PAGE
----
The Standard Launches Culture Site
The hotel chain has created a website which not just chronicles the glamour and debauchery of the hotel's inhabitants, but also genuinely provides a service to those looking to find out about new ideas.
While it seems that companies right and left have been launching their own blogs, The Standard has genuinely formed a culture site which not just chronicles the regular glamour and debauchery of the hotel’s inhabitants, but also genuinely provides a service to those looking to find out about new and interesting innovations. This iPad and mobile friendly site includes The Standard Video booth—a user generated feature which allows hotel guests to answer lighthearted “Proustian type” questionnaires via their laptop, in essence creating a virtual guestbook.
In addition to original blog content, including videos such as a film short shot by Casey Neistat, events coverage, music reviews, collaborator interviews and employee features, there’s also a fully loaded events calendar featuring all the happenings at each property (which can include everything from a yoga retreat in Miami to acoustic nights in Hollywood).
Like a true online culture mag, the site features an image gallery with highlighted editorial photography and party photos shot at the hotels. On of our favorite features Standard Sounds—includes a shareable music widget with free downloadable playlists curated by all four Standards, refreshed on a monthly basis and part of a larger collaboration with free MP3 downloading site RCDRLBL.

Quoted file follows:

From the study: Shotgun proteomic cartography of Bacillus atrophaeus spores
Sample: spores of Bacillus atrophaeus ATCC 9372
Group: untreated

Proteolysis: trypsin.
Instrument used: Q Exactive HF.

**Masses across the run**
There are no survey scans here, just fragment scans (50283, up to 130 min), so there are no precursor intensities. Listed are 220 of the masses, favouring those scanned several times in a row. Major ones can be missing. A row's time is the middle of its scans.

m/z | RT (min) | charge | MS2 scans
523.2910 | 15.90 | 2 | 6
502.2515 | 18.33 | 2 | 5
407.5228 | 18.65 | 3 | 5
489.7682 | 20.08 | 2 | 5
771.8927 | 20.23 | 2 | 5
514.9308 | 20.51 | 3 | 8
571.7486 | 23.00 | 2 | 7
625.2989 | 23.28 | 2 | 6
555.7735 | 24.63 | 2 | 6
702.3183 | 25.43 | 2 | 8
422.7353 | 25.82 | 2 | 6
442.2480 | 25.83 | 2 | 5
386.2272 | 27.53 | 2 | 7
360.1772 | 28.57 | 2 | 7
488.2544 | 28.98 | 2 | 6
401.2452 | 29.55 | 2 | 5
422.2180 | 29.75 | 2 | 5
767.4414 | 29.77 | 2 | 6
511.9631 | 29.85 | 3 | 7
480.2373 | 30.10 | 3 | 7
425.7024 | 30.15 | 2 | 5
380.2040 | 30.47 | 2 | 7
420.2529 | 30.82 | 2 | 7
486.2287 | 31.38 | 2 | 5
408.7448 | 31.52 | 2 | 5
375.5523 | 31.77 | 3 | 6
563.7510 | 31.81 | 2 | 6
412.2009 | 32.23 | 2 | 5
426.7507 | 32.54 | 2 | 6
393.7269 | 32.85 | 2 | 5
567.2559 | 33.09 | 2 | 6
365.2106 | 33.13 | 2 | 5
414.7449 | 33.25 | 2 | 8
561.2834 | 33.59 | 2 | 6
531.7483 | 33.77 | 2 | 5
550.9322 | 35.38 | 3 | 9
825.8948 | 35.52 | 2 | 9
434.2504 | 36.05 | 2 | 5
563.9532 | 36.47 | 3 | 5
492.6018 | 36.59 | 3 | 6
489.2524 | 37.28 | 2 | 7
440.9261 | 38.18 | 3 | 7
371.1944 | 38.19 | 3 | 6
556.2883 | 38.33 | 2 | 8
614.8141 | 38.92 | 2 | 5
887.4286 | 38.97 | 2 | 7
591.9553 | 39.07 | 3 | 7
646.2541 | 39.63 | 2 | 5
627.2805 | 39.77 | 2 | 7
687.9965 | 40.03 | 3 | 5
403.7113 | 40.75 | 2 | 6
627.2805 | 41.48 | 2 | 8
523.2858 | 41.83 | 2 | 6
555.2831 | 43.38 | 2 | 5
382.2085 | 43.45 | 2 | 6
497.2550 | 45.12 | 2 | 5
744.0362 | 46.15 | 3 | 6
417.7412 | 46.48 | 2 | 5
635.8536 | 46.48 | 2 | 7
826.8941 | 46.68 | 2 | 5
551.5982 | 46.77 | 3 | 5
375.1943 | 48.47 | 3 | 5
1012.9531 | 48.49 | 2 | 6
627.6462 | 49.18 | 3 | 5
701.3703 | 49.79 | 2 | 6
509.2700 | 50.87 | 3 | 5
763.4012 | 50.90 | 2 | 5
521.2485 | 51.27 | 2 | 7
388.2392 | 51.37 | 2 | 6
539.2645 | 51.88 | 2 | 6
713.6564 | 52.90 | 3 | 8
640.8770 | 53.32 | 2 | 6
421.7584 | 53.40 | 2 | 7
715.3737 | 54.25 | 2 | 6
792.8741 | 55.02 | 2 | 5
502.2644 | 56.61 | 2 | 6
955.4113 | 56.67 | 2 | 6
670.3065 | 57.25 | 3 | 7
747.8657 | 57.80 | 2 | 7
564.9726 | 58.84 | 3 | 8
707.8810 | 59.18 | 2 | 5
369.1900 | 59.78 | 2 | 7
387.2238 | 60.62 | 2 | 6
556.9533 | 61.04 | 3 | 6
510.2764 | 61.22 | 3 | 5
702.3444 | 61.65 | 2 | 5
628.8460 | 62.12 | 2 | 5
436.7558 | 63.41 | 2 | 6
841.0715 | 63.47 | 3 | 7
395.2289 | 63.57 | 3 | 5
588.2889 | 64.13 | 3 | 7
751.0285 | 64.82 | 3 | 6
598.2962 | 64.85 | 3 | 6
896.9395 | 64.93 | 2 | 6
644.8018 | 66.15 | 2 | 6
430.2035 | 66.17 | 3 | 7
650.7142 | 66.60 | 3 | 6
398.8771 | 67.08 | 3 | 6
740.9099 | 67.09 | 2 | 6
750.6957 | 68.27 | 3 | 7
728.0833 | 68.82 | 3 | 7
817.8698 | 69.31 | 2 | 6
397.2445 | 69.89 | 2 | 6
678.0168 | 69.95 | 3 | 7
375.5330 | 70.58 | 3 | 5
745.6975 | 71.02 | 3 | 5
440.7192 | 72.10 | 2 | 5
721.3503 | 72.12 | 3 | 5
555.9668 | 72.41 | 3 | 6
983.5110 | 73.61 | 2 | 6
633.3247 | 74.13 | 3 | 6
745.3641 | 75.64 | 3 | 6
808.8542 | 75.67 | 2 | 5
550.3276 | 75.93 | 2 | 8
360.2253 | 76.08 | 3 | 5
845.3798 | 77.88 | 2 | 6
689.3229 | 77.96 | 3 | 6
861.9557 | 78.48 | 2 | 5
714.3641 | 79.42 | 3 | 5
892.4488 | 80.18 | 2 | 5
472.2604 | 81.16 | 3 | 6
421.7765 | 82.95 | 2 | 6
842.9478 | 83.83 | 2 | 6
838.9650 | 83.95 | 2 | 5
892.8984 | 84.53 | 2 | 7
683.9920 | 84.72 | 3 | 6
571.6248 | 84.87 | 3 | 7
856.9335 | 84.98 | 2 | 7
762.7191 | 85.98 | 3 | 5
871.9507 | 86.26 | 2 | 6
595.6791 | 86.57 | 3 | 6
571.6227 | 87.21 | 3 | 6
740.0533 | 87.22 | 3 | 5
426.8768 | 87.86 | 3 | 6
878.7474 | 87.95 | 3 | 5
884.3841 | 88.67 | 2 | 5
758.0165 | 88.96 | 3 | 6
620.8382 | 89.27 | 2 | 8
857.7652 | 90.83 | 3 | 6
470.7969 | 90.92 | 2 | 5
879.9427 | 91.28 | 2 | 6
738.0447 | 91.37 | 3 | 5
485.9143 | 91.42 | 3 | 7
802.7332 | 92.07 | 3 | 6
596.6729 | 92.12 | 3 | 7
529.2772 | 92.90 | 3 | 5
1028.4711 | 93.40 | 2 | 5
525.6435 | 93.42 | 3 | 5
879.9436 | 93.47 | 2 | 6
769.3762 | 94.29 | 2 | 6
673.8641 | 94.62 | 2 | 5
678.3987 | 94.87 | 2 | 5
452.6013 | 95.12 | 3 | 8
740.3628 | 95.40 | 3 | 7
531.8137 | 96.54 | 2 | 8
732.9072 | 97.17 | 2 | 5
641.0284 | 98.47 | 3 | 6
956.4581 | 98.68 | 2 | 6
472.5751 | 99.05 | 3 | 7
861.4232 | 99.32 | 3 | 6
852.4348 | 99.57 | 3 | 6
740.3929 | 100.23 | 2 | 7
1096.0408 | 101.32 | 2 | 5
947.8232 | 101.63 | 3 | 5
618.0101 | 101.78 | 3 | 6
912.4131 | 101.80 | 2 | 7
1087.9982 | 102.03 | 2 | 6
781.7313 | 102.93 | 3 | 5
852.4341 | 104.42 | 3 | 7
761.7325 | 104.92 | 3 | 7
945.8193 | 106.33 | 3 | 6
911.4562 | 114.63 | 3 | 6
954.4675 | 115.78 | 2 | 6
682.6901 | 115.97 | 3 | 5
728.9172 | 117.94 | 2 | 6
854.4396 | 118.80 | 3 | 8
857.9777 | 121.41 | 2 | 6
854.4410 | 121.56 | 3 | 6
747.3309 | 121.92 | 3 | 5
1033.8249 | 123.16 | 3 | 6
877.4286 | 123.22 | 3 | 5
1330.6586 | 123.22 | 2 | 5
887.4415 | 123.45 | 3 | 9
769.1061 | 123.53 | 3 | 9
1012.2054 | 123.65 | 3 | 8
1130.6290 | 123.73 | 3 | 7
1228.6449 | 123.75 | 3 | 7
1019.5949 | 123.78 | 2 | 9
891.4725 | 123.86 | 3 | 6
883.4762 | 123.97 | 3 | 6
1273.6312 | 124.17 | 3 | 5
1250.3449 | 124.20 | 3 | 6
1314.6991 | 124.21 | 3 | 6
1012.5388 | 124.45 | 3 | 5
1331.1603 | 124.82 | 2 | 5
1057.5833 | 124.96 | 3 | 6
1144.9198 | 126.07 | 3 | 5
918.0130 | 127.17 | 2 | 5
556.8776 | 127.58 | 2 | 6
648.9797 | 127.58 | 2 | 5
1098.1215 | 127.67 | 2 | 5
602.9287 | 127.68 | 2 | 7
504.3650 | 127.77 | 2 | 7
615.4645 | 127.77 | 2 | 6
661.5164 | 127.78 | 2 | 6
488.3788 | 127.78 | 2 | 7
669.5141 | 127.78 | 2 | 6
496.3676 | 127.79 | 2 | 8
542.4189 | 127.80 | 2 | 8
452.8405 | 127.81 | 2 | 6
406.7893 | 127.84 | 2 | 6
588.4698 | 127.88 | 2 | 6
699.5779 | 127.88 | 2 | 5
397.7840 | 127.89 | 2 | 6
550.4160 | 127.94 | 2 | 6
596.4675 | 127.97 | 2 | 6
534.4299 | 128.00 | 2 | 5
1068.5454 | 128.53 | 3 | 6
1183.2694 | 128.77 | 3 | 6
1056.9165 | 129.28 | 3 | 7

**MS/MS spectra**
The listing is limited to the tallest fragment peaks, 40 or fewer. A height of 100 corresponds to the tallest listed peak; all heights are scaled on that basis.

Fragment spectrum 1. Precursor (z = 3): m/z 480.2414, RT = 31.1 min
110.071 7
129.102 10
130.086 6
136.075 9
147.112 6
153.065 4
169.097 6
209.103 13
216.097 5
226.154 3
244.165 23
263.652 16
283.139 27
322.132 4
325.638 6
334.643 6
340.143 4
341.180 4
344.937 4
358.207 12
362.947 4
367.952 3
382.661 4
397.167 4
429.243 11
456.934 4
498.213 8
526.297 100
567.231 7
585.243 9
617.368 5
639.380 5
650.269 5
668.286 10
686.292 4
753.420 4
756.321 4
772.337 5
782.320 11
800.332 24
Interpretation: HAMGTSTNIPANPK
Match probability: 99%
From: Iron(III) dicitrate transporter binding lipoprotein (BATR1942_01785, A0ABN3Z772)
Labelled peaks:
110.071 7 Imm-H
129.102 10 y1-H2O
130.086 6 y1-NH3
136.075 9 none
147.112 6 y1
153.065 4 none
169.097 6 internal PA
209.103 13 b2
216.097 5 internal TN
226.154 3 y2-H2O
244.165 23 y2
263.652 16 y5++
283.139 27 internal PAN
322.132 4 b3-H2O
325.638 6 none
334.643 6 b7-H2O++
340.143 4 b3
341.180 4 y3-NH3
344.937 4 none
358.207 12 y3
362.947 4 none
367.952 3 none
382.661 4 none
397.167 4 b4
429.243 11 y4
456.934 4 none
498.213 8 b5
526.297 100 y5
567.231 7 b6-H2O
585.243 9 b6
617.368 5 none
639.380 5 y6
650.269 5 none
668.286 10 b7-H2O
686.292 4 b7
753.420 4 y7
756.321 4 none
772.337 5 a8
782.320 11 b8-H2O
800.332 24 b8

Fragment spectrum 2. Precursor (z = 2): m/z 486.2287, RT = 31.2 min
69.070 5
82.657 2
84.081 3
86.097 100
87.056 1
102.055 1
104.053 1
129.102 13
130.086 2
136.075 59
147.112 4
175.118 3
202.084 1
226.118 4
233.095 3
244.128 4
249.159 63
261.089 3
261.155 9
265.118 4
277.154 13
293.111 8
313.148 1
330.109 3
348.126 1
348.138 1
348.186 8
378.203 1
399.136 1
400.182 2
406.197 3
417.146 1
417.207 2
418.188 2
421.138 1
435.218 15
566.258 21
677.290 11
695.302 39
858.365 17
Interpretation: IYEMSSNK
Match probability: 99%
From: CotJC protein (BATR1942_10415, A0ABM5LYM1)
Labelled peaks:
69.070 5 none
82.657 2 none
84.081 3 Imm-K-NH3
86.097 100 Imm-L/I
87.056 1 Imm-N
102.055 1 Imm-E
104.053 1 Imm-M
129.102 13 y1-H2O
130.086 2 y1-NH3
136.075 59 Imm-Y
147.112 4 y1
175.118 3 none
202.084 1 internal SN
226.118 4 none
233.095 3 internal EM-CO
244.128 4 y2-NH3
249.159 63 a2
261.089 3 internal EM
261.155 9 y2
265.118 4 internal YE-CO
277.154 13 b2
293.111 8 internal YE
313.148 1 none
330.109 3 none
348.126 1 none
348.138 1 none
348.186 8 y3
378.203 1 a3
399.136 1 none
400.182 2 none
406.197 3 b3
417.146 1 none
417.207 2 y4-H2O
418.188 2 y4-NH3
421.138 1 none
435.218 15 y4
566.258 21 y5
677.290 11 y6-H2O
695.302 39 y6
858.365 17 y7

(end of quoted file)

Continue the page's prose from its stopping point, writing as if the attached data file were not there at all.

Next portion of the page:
In addition, over the past weeks we’ve been following an anonymous contributor to Papermag.com, Stan D’arde, which we recently found out was “the irreverent and anonymous voice for The Standards, bringing news and musings across the hotels” and part of the larger Standard blogging effort.
For those visiting from out of town, the site has conveniently collaborated with City Guide LA, Miami and Flavorpill in New York.
While The Standard’s offerings have consistently been ahead the times in terms of media, collaborations, and general accessibility, the true irony is that they’ve actually managed to do a better job providing cultural access than many established magazines and outlets, not to mention ones they’ve occasionally teamed up with. In truth, they are perhaps setting a template for what an organization is able to offer, one that few have been quick to pick up on. For that, The Standard is truly anything but.